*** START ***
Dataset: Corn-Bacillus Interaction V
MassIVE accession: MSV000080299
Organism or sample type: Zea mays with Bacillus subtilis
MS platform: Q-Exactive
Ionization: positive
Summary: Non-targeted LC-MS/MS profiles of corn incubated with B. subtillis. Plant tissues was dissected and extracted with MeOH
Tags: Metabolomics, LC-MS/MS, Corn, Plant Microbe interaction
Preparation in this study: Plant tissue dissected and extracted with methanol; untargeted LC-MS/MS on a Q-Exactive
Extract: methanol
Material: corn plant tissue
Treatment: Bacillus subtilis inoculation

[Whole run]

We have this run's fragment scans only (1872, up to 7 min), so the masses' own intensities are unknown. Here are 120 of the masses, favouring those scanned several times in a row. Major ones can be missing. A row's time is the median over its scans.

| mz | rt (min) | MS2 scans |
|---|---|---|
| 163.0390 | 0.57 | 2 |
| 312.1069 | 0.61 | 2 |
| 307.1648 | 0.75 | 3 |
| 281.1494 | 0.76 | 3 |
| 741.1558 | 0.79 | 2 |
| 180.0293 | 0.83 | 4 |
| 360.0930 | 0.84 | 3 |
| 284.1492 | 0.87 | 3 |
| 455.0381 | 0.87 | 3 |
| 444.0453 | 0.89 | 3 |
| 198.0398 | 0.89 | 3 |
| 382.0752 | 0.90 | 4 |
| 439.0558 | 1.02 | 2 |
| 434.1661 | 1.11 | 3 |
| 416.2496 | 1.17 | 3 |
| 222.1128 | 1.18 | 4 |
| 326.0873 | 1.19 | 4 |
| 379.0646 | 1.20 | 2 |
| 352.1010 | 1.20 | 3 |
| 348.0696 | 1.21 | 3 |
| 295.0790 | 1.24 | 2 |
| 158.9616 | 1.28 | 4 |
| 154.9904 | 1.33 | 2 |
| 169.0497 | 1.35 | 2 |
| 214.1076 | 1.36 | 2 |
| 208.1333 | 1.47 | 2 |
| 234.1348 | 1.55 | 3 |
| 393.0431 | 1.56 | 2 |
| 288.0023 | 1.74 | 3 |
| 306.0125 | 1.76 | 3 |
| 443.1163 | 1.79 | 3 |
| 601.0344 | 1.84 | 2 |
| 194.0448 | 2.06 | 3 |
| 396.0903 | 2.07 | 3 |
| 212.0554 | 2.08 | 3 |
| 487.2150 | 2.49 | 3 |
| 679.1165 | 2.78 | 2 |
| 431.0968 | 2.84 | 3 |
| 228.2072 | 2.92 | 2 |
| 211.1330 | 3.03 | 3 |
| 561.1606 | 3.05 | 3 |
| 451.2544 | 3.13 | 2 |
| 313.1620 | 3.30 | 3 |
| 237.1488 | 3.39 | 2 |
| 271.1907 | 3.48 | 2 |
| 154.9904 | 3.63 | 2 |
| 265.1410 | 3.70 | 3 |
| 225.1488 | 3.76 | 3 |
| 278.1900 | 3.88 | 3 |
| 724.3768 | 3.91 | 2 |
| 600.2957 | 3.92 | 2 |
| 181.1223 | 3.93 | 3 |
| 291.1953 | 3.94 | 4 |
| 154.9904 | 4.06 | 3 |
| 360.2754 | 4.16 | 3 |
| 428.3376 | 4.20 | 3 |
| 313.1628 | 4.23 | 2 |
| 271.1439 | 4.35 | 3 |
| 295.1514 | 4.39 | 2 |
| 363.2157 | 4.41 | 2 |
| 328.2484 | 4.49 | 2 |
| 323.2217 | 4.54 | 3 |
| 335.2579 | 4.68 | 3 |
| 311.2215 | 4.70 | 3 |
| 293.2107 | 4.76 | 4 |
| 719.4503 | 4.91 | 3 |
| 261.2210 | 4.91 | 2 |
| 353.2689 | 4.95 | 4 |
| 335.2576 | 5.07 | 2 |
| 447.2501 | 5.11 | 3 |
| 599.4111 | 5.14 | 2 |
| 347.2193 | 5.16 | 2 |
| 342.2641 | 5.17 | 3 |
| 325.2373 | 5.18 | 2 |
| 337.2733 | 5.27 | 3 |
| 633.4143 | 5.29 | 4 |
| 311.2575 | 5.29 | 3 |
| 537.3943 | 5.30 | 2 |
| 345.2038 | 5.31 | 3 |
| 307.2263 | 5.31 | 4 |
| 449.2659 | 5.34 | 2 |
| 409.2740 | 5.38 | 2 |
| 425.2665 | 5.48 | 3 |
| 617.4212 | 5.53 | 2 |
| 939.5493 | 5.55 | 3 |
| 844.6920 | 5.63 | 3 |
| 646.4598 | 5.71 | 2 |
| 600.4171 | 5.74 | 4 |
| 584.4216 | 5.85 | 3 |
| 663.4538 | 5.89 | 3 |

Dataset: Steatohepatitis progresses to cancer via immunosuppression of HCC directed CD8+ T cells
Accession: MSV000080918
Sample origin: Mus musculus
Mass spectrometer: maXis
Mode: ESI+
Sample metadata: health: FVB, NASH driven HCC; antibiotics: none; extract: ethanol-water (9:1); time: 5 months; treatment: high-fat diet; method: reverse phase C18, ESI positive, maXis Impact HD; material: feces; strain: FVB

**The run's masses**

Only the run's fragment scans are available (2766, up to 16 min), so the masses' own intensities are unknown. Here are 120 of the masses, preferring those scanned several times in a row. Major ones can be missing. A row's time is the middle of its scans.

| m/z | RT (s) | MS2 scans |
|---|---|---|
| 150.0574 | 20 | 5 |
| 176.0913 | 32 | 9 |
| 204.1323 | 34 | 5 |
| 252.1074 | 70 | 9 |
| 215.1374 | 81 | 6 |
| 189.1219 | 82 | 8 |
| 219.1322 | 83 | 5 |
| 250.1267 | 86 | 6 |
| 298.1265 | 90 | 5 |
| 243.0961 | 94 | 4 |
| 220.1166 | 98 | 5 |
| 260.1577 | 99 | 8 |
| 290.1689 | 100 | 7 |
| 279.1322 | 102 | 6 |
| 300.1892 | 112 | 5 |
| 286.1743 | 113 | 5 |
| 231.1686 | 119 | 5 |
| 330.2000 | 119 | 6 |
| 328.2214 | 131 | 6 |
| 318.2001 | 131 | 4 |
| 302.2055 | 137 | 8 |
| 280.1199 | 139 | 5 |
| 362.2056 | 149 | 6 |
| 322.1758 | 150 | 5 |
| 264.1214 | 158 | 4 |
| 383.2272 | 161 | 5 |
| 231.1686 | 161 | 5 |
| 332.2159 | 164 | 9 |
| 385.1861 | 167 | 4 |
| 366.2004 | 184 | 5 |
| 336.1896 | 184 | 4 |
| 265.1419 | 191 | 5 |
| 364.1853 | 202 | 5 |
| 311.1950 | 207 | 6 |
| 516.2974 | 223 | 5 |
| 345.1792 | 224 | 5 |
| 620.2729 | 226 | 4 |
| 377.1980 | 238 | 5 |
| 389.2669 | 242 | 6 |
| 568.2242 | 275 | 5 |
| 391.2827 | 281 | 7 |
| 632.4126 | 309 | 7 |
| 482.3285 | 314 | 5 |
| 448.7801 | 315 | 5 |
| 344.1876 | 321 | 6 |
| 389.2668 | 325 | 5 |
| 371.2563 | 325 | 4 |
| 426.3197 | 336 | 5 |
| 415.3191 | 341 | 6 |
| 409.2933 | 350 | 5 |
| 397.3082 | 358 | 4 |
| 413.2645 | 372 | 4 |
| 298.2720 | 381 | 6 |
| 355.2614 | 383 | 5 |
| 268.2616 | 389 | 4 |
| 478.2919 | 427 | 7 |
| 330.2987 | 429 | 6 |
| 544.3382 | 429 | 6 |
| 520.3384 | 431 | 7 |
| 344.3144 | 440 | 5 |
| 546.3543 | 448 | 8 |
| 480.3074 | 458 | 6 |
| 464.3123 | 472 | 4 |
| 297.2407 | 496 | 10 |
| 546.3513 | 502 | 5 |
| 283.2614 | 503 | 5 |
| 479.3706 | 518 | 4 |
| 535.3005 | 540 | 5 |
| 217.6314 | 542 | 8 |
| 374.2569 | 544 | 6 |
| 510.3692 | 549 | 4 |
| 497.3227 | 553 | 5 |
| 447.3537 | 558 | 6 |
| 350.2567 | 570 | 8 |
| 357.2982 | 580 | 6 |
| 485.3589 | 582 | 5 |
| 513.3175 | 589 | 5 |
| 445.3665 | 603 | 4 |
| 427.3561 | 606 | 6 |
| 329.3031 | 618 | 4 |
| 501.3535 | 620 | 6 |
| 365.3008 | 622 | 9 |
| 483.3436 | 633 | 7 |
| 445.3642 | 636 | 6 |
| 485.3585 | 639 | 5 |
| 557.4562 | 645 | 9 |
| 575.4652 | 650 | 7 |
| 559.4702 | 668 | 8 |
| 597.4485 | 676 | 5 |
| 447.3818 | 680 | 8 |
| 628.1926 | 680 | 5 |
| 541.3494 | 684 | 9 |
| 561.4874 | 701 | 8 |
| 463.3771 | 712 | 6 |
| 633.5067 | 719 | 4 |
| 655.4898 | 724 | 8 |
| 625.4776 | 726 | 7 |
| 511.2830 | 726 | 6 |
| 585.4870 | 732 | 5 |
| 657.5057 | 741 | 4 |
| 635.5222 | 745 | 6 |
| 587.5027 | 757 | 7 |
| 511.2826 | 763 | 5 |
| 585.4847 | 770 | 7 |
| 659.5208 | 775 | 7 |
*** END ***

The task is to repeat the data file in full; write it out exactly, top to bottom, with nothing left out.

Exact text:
Dataset: Corn-Bacillus Interaction V
MassIVE accession: MSV000080299
Organism or sample type: Zea mays with Bacillus subtilis
MS platform: Q-Exactive
Ionization: positive
Summary: Non-targeted LC-MS/MS profiles of corn incubated with B. subtillis. Plant tissues was dissected and extracted with MeOH
Tags: Metabolomics, LC-MS/MS, Corn, Plant Microbe interaction
Preparation in this study: Plant tissue dissected and extracted with methanol; untargeted LC-MS/MS on a Q-Exactive
Extract: methanol
Material: corn plant tissue
Treatment: Bacillus subtilis inoculation

[Whole run]

We have this run's fragment scans only (1872, up to 7 min), so the masses' own intensities are unknown. Here are 120 of the masses, favouring those scanned several times in a row. Major ones can be missing. A row's time is the median over its scans.

| mz | rt (min) | MS2 scans |
|---|---|---|
| 163.0390 | 0.57 | 2 |
| 312.1069 | 0.61 | 2 |
| 307.1648 | 0.75 | 3 |
| 281.1494 | 0.76 | 3 |
| 741.1558 | 0.79 | 2 |
| 180.0293 | 0.83 | 4 |
| 360.0930 | 0.84 | 3 |
| 284.1492 | 0.87 | 3 |
| 455.0381 | 0.87 | 3 |
| 444.0453 | 0.89 | 3 |
| 198.0398 | 0.89 | 3 |
| 382.0752 | 0.90 | 4 |
| 439.0558 | 1.02 | 2 |
| 434.1661 | 1.11 | 3 |
| 416.2496 | 1.17 | 3 |
| 222.1128 | 1.18 | 4 |
| 326.0873 | 1.19 | 4 |
| 379.0646 | 1.20 | 2 |
| 352.1010 | 1.20 | 3 |
| 348.0696 | 1.21 | 3 |
| 295.0790 | 1.24 | 2 |
| 158.9616 | 1.28 | 4 |
| 154.9904 | 1.33 | 2 |
| 169.0497 | 1.35 | 2 |
| 214.1076 | 1.36 | 2 |
| 208.1333 | 1.47 | 2 |
| 234.1348 | 1.55 | 3 |
| 393.0431 | 1.56 | 2 |
| 288.0023 | 1.74 | 3 |
| 306.0125 | 1.76 | 3 |
| 443.1163 | 1.79 | 3 |
| 601.0344 | 1.84 | 2 |
| 194.0448 | 2.06 | 3 |
| 396.0903 | 2.07 | 3 |
| 212.0554 | 2.08 | 3 |
| 487.2150 | 2.49 | 3 |
| 679.1165 | 2.78 | 2 |
| 431.0968 | 2.84 | 3 |
| 228.2072 | 2.92 | 2 |
| 211.1330 | 3.03 | 3 |
| 561.1606 | 3.05 | 3 |
| 451.2544 | 3.13 | 2 |
| 313.1620 | 3.30 | 3 |
| 237.1488 | 3.39 | 2 |
| 271.1907 | 3.48 | 2 |
| 154.9904 | 3.63 | 2 |
| 265.1410 | 3.70 | 3 |
| 225.1488 | 3.76 | 3 |
| 278.1900 | 3.88 | 3 |
| 724.3768 | 3.91 | 2 |
| 600.2957 | 3.92 | 2 |
| 181.1223 | 3.93 | 3 |
| 291.1953 | 3.94 | 4 |
| 154.9904 | 4.06 | 3 |
| 360.2754 | 4.16 | 3 |
| 428.3376 | 4.20 | 3 |
| 313.1628 | 4.23 | 2 |
| 271.1439 | 4.35 | 3 |
| 295.1514 | 4.39 | 2 |
| 363.2157 | 4.41 | 2 |
| 328.2484 | 4.49 | 2 |
| 323.2217 | 4.54 | 3 |
| 335.2579 | 4.68 | 3 |
| 311.2215 | 4.70 | 3 |
| 293.2107 | 4.76 | 4 |
| 719.4503 | 4.91 | 3 |
| 261.2210 | 4.91 | 2 |
| 353.2689 | 4.95 | 4 |
| 335.2576 | 5.07 | 2 |
| 447.2501 | 5.11 | 3 |
| 599.4111 | 5.14 | 2 |
| 347.2193 | 5.16 | 2 |
| 342.2641 | 5.17 | 3 |
| 325.2373 | 5.18 | 2 |
| 337.2733 | 5.27 | 3 |
| 633.4143 | 5.29 | 4 |
| 311.2575 | 5.29 | 3 |
| 537.3943 | 5.30 | 2 |
| 345.2038 | 5.31 | 3 |
| 307.2263 | 5.31 | 4 |
| 449.2659 | 5.34 | 2 |
| 409.2740 | 5.38 | 2 |
| 425.2665 | 5.48 | 3 |
| 617.4212 | 5.53 | 2 |
| 939.5493 | 5.55 | 3 |
| 844.6920 | 5.63 | 3 |
| 646.4598 | 5.71 | 2 |
| 600.4171 | 5.74 | 4 |
| 584.4216 | 5.85 | 3 |
| 663.4538 | 5.89 | 3 |

Dataset: Steatohepatitis progresses to cancer via immunosuppression of HCC directed CD8+ T cells
Accession: MSV000080918
Sample origin: Mus musculus
Mass spectrometer: maXis
Mode: ESI+
Sample metadata: health: FVB, NASH driven HCC; antibiotics: none; extract: ethanol-water (9:1); time: 5 months; treatment: high-fat diet; method: reverse phase C18, ESI positive, maXis Impact HD; material: feces; strain: FVB

**The run's masses**

Only the run's fragment scans are available (2766, up to 16 min), so the masses' own intensities are unknown. Here are 120 of the masses, preferring those scanned several times in a row. Major ones can be missing. A row's time is the middle of its scans.

| m/z | RT (s) | MS2 scans |
|---|---|---|
| 150.0574 | 20 | 5 |
| 176.0913 | 32 | 9 |
| 204.1323 | 34 | 5 |
| 252.1074 | 70 | 9 |
| 215.1374 | 81 | 6 |
| 189.1219 | 82 | 8 |
| 219.1322 | 83 | 5 |
| 250.1267 | 86 | 6 |
| 298.1265 | 90 | 5 |
| 243.0961 | 94 | 4 |
| 220.1166 | 98 | 5 |
| 260.1577 | 99 | 8 |
| 290.1689 | 100 | 7 |
| 279.1322 | 102 | 6 |
| 300.1892 | 112 | 5 |
| 286.1743 | 113 | 5 |
| 231.1686 | 119 | 5 |
| 330.2000 | 119 | 6 |
| 328.2214 | 131 | 6 |
| 318.2001 | 131 | 4 |
| 302.2055 | 137 | 8 |
| 280.1199 | 139 | 5 |
| 362.2056 | 149 | 6 |
| 322.1758 | 150 | 5 |
| 264.1214 | 158 | 4 |
| 383.2272 | 161 | 5 |
| 231.1686 | 161 | 5 |
| 332.2159 | 164 | 9 |
| 385.1861 | 167 | 4 |
| 366.2004 | 184 | 5 |
| 336.1896 | 184 | 4 |
| 265.1419 | 191 | 5 |
| 364.1853 | 202 | 5 |
| 311.1950 | 207 | 6 |
| 516.2974 | 223 | 5 |
| 345.1792 | 224 | 5 |
| 620.2729 | 226 | 4 |
| 377.1980 | 238 | 5 |
| 389.2669 | 242 | 6 |
| 568.2242 | 275 | 5 |
| 391.2827 | 281 | 7 |
| 632.4126 | 309 | 7 |
| 482.3285 | 314 | 5 |
| 448.7801 | 315 | 5 |
| 344.1876 | 321 | 6 |
| 389.2668 | 325 | 5 |
| 371.2563 | 325 | 4 |
| 426.3197 | 336 | 5 |
| 415.3191 | 341 | 6 |
| 409.2933 | 350 | 5 |
| 397.3082 | 358 | 4 |
| 413.2645 | 372 | 4 |
| 298.2720 | 381 | 6 |
| 355.2614 | 383 | 5 |
| 268.2616 | 389 | 4 |
| 478.2919 | 427 | 7 |
| 330.2987 | 429 | 6 |
| 544.3382 | 429 | 6 |
| 520.3384 | 431 | 7 |
| 344.3144 | 440 | 5 |
| 546.3543 | 448 | 8 |
| 480.3074 | 458 | 6 |
| 464.3123 | 472 | 4 |
| 297.2407 | 496 | 10 |
| 546.3513 | 502 | 5 |
| 283.2614 | 503 | 5 |
| 479.3706 | 518 | 4 |
| 535.3005 | 540 | 5 |
| 217.6314 | 542 | 8 |
| 374.2569 | 544 | 6 |
| 510.3692 | 549 | 4 |
| 497.3227 | 553 | 5 |
| 447.3537 | 558 | 6 |
| 350.2567 | 570 | 8 |
| 357.2982 | 580 | 6 |
| 485.3589 | 582 | 5 |
| 513.3175 | 589 | 5 |
| 445.3665 | 603 | 4 |
| 427.3561 | 606 | 6 |
| 329.3031 | 618 | 4 |
| 501.3535 | 620 | 6 |
| 365.3008 | 622 | 9 |
| 483.3436 | 633 | 7 |
| 445.3642 | 636 | 6 |
| 485.3585 | 639 | 5 |
| 557.4562 | 645 | 9 |
| 575.4652 | 650 | 7 |
| 559.4702 | 668 | 8 |
| 597.4485 | 676 | 5 |
| 447.3818 | 680 | 8 |
| 628.1926 | 680 | 5 |
| 541.3494 | 684 | 9 |
| 561.4874 | 701 | 8 |
| 463.3771 | 712 | 6 |
| 633.5067 | 719 | 4 |
| 655.4898 | 724 | 8 |
| 625.4776 | 726 | 7 |
| 511.2830 | 726 | 6 |
| 585.4870 | 732 | 5 |
| 657.5057 | 741 | 4 |
| 635.5222 | 745 | 6 |
| 587.5027 | 757 | 7 |
| 511.2826 | 763 | 5 |
| 585.4847 | 770 | 7 |
| 659.5208 | 775 | 7 |